|Machine learning and|
In machine learning, the perceptron is an algorithm for supervised learning of binary classifiers. A binary classifier is a function which can decide whether or not an input, represented by a vector of numbers, belongs to some specific class. It is a type of linear classifier, i.e. a classification algorithm that makes its predictions based on a linear predictor function combining a set of weights with the feature vector.
The perceptron was intended to be a machine, rather than a program, and while its first implementation was in software for the IBM 704, it was subsequently implemented in custom-built hardware as the "Mark 1 perceptron". This machine was designed for image recognition: it had an array of 400 photocells, randomly connected to the "neurons". Weights were encoded in potentiometers, and weight updates during learning were performed by electric motors.:193
In a 1958 press conference organized by the US Navy, Rosenblatt made statements about the perceptron that caused a heated controversy among the fledgling AI community; based on Rosenblatt's statements, The New York Times reported the perceptron to be "the embryo of an electronic computer that [the Navy] expects will be able to walk, talk, see, write, reproduce itself and be conscious of its existence."
Although the perceptron initially seemed promising, it was quickly proved that perceptrons could not be trained to recognise many classes of patterns. This caused the field of neural network research to stagnate for many years, before it was recognised that a feedforward neural network with two or more layers (also called a multilayer perceptron) had greater processing power than perceptrons with one layer (also called a single layer perceptron).
Single layer perceptrons are only capable of learning linearly separable patterns. For a classification task with some step activation function a single node will have a single line dividing the data points forming the patterns. More nodes can create more dividing lines, but those lines must somehow be combined to form more complex classifications. A second layer of perceptrons, or even linear nodes, are sufficient to solve a lot of otherwise non-separable problems.
In 1969 a famous book entitled Perceptrons by Marvin Minsky and Seymour Papert showed that it was impossible for these classes of network to learn an XOR function. It is often believed (incorrectly) that they also conjectured that a similar result would hold for a multi-layer perceptron network. However, this is not true, as both Minsky and Papert already knew that multi-layer perceptrons were capable of producing an XOR function. (See the page on Perceptrons (book) for more information.) Nevertheless, the often-miscited Minsky/Papert text caused a significant decline in interest and funding of neural network research. It took ten more years until neural network research experienced a resurgence in the 1980s. This text was reprinted in 1987 as "Perceptrons - Expanded Edition" where some errors in the original text are shown and corrected.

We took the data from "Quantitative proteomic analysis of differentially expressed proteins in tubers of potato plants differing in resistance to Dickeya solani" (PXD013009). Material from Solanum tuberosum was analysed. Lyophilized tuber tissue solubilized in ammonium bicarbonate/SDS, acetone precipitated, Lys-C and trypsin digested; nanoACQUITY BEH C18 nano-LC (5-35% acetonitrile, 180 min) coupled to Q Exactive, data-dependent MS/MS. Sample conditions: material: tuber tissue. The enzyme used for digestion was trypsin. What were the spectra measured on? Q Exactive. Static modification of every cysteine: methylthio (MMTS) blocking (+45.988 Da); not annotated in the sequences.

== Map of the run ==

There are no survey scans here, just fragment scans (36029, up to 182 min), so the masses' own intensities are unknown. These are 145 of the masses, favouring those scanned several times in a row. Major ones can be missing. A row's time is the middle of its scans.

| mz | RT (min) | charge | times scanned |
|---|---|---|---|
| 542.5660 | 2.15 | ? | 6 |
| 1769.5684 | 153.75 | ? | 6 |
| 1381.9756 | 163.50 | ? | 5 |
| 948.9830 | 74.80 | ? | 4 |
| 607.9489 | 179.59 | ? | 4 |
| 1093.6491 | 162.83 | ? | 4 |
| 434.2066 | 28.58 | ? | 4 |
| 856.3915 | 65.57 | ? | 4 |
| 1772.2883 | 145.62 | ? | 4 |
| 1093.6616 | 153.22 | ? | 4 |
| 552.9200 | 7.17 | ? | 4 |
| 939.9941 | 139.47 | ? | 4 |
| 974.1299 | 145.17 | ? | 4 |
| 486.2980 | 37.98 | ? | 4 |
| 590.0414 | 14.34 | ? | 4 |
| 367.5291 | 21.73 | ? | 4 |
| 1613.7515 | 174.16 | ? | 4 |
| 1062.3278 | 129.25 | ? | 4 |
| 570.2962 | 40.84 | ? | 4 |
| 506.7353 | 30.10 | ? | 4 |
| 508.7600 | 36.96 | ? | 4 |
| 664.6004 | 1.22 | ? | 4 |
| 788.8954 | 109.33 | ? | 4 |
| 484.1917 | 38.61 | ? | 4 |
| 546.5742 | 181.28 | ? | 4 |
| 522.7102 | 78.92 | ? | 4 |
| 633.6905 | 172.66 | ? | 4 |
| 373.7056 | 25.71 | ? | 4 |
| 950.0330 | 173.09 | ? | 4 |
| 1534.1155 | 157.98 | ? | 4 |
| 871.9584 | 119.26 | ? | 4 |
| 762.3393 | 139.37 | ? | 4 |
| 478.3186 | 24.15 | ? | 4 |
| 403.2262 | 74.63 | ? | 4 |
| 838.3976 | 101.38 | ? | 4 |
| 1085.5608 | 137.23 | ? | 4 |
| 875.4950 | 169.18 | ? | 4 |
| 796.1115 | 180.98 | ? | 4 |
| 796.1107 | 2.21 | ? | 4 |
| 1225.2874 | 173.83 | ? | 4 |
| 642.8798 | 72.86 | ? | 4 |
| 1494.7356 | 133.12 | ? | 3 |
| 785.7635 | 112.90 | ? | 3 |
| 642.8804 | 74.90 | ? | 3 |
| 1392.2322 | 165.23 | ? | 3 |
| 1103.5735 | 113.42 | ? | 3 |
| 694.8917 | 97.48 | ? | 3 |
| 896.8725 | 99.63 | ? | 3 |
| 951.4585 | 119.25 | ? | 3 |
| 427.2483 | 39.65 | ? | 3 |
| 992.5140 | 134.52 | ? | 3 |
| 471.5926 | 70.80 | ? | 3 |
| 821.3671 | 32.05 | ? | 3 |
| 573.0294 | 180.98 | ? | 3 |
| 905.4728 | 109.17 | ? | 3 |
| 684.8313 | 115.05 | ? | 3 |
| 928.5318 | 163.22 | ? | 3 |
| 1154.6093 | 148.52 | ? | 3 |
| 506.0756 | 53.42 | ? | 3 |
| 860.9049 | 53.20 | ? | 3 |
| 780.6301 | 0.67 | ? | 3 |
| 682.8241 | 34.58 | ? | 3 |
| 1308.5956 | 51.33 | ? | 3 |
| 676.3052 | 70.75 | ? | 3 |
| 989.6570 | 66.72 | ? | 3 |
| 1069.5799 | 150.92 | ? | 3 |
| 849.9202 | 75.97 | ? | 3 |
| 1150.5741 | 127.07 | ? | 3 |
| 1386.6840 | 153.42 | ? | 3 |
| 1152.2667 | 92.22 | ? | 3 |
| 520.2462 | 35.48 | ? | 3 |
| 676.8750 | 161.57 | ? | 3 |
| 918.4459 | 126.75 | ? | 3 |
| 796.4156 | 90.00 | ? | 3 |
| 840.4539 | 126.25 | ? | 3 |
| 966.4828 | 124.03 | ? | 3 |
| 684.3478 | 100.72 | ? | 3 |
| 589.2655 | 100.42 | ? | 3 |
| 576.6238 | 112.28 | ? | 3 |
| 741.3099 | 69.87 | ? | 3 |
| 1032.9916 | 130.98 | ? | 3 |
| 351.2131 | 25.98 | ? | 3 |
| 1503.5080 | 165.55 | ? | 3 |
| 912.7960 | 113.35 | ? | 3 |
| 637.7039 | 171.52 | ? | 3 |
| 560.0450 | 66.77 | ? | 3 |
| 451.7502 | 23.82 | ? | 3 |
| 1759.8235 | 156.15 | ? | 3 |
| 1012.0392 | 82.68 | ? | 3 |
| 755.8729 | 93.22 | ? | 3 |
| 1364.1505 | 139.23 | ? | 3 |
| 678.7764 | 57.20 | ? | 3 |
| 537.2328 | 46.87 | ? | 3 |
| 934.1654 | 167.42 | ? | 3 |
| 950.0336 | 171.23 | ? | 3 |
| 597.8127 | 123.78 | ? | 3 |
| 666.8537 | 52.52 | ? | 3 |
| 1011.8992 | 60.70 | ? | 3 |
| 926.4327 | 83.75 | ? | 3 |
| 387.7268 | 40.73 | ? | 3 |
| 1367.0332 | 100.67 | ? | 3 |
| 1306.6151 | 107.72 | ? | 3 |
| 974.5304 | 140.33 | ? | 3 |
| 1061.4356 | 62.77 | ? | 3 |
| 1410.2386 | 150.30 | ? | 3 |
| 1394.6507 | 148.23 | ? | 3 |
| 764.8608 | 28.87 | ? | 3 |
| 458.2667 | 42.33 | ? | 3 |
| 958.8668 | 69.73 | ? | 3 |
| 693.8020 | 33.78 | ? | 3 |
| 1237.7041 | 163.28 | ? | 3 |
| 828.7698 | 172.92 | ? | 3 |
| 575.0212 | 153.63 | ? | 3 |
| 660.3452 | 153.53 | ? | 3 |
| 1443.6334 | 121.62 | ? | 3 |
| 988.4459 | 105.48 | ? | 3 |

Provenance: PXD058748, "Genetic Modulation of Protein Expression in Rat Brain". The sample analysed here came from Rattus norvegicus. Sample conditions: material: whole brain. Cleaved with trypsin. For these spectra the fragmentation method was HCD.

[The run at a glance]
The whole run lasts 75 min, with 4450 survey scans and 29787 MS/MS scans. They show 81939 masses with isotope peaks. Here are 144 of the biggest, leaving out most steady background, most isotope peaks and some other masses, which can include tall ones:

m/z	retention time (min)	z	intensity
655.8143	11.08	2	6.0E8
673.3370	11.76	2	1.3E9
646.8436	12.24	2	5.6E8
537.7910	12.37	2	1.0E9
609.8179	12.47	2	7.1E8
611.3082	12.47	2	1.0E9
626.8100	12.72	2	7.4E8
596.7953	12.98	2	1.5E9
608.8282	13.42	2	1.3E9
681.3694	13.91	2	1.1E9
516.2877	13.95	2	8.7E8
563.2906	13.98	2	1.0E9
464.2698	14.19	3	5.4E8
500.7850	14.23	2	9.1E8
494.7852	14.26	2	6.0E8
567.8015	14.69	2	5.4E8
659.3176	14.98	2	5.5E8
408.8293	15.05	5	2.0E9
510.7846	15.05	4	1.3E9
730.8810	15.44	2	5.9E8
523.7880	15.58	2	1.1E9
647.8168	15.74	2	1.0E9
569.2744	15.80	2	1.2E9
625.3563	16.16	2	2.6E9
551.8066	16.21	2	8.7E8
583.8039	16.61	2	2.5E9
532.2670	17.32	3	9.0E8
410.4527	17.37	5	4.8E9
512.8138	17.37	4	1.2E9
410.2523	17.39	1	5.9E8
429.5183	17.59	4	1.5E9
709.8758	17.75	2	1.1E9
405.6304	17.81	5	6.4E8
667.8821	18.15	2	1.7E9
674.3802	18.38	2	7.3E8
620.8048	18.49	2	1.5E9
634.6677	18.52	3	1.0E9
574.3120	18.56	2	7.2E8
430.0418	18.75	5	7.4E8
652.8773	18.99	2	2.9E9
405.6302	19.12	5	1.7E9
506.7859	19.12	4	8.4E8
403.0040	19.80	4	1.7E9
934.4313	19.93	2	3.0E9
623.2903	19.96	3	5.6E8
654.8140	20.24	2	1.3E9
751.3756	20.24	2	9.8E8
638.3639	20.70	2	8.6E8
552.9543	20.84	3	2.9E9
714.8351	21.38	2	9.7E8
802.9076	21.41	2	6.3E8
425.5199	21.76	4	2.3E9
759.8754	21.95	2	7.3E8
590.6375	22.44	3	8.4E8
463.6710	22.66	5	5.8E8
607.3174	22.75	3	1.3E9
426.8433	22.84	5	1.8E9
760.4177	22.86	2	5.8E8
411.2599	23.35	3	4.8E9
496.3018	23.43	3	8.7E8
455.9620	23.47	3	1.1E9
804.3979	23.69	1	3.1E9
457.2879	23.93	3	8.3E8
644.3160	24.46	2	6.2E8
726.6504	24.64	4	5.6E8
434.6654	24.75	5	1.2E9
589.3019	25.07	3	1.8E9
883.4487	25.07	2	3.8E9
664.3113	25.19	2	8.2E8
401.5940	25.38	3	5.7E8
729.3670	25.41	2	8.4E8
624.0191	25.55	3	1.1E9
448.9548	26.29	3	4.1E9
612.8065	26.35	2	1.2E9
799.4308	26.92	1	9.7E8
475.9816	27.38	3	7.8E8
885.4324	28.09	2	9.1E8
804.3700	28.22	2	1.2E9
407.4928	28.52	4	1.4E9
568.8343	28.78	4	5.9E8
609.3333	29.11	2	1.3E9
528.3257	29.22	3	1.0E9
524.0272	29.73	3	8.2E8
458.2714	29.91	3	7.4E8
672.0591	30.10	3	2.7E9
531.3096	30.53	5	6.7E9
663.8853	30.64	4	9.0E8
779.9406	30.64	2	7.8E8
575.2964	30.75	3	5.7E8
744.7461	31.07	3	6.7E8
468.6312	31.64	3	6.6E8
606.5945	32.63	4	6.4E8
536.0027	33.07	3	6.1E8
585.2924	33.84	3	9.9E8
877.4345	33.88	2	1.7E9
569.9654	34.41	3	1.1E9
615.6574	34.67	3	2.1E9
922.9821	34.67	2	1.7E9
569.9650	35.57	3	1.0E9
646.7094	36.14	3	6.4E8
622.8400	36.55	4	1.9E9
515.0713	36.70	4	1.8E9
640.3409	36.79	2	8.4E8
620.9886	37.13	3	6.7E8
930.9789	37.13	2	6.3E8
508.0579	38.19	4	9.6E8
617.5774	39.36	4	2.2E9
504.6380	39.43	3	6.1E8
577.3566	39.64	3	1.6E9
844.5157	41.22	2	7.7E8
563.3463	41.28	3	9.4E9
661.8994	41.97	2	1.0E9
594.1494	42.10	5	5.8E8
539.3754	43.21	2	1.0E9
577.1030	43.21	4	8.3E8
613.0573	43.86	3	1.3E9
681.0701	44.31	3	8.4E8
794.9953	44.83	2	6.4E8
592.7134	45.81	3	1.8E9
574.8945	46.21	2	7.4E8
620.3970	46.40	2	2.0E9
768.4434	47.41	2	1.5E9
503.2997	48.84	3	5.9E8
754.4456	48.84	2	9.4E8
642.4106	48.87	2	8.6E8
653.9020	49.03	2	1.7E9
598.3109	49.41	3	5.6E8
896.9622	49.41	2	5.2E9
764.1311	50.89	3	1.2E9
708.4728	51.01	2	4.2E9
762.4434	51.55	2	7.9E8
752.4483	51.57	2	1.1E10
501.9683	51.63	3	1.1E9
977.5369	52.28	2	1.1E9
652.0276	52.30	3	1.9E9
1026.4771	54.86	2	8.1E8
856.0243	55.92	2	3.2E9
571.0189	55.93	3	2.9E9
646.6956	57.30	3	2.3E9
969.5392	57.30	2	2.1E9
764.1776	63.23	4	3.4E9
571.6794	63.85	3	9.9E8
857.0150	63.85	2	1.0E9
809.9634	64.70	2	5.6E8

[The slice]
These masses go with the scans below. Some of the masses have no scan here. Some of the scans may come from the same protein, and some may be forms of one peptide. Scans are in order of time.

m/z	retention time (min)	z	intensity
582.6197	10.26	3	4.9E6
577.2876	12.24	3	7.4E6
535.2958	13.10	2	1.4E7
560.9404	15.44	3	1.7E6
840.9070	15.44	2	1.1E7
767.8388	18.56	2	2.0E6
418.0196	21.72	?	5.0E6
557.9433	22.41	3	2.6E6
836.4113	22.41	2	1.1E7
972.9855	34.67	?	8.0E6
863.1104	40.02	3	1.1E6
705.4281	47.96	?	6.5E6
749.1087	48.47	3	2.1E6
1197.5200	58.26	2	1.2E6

The kernel perceptron algorithm was already introduced in 1964 by Aizerman et al. Margin bounds guarantees were given for the Perceptron algorithm in the general non-separable case first by Freund and Schapire (1998), and more recently by Mohri and Rostamizadeh (2013) who extend previous results and give new L1 bounds.
The perceptron is a simplified model of a biological neuron. While the complexity of biological neuron models is often required to fully understand neural behavior, research suggests a perceptron-like linear model can produce some behavior seen in real neurons.
In the modern sense, the perceptron is an algorithm for learning a binary classifier called a threshold function: a function that maps its input (a real-valued vector) to an output value (a single binary value):
where is a vector of real-valued weights, is the dot product , where m is the number of inputs to the perceptron, and b is the bias. The bias shifts the decision boundary away from the origin and does not depend on any input value.
The value of (0 or 1) is used to classify as either a positive or a negative instance, in the case of a binary classification problem. If b is negative, then the weighted combination of inputs must produce a positive value greater than in order to push the classifier neuron over the 0 threshold. Spatially, the bias alters the position (though not the orientation) of the decision boundary. The perceptron learning algorithm does not terminate if the learning set is not linearly separable. If the vectors are not linearly separable learning will never reach a point where all vectors are classified properly. The most famous example of the perceptron's inability to solve problems with linearly nonseparable vectors is the Boolean exclusive-or problem. The solution spaces of decision boundaries for all binary functions and learning behaviors are studied in the reference.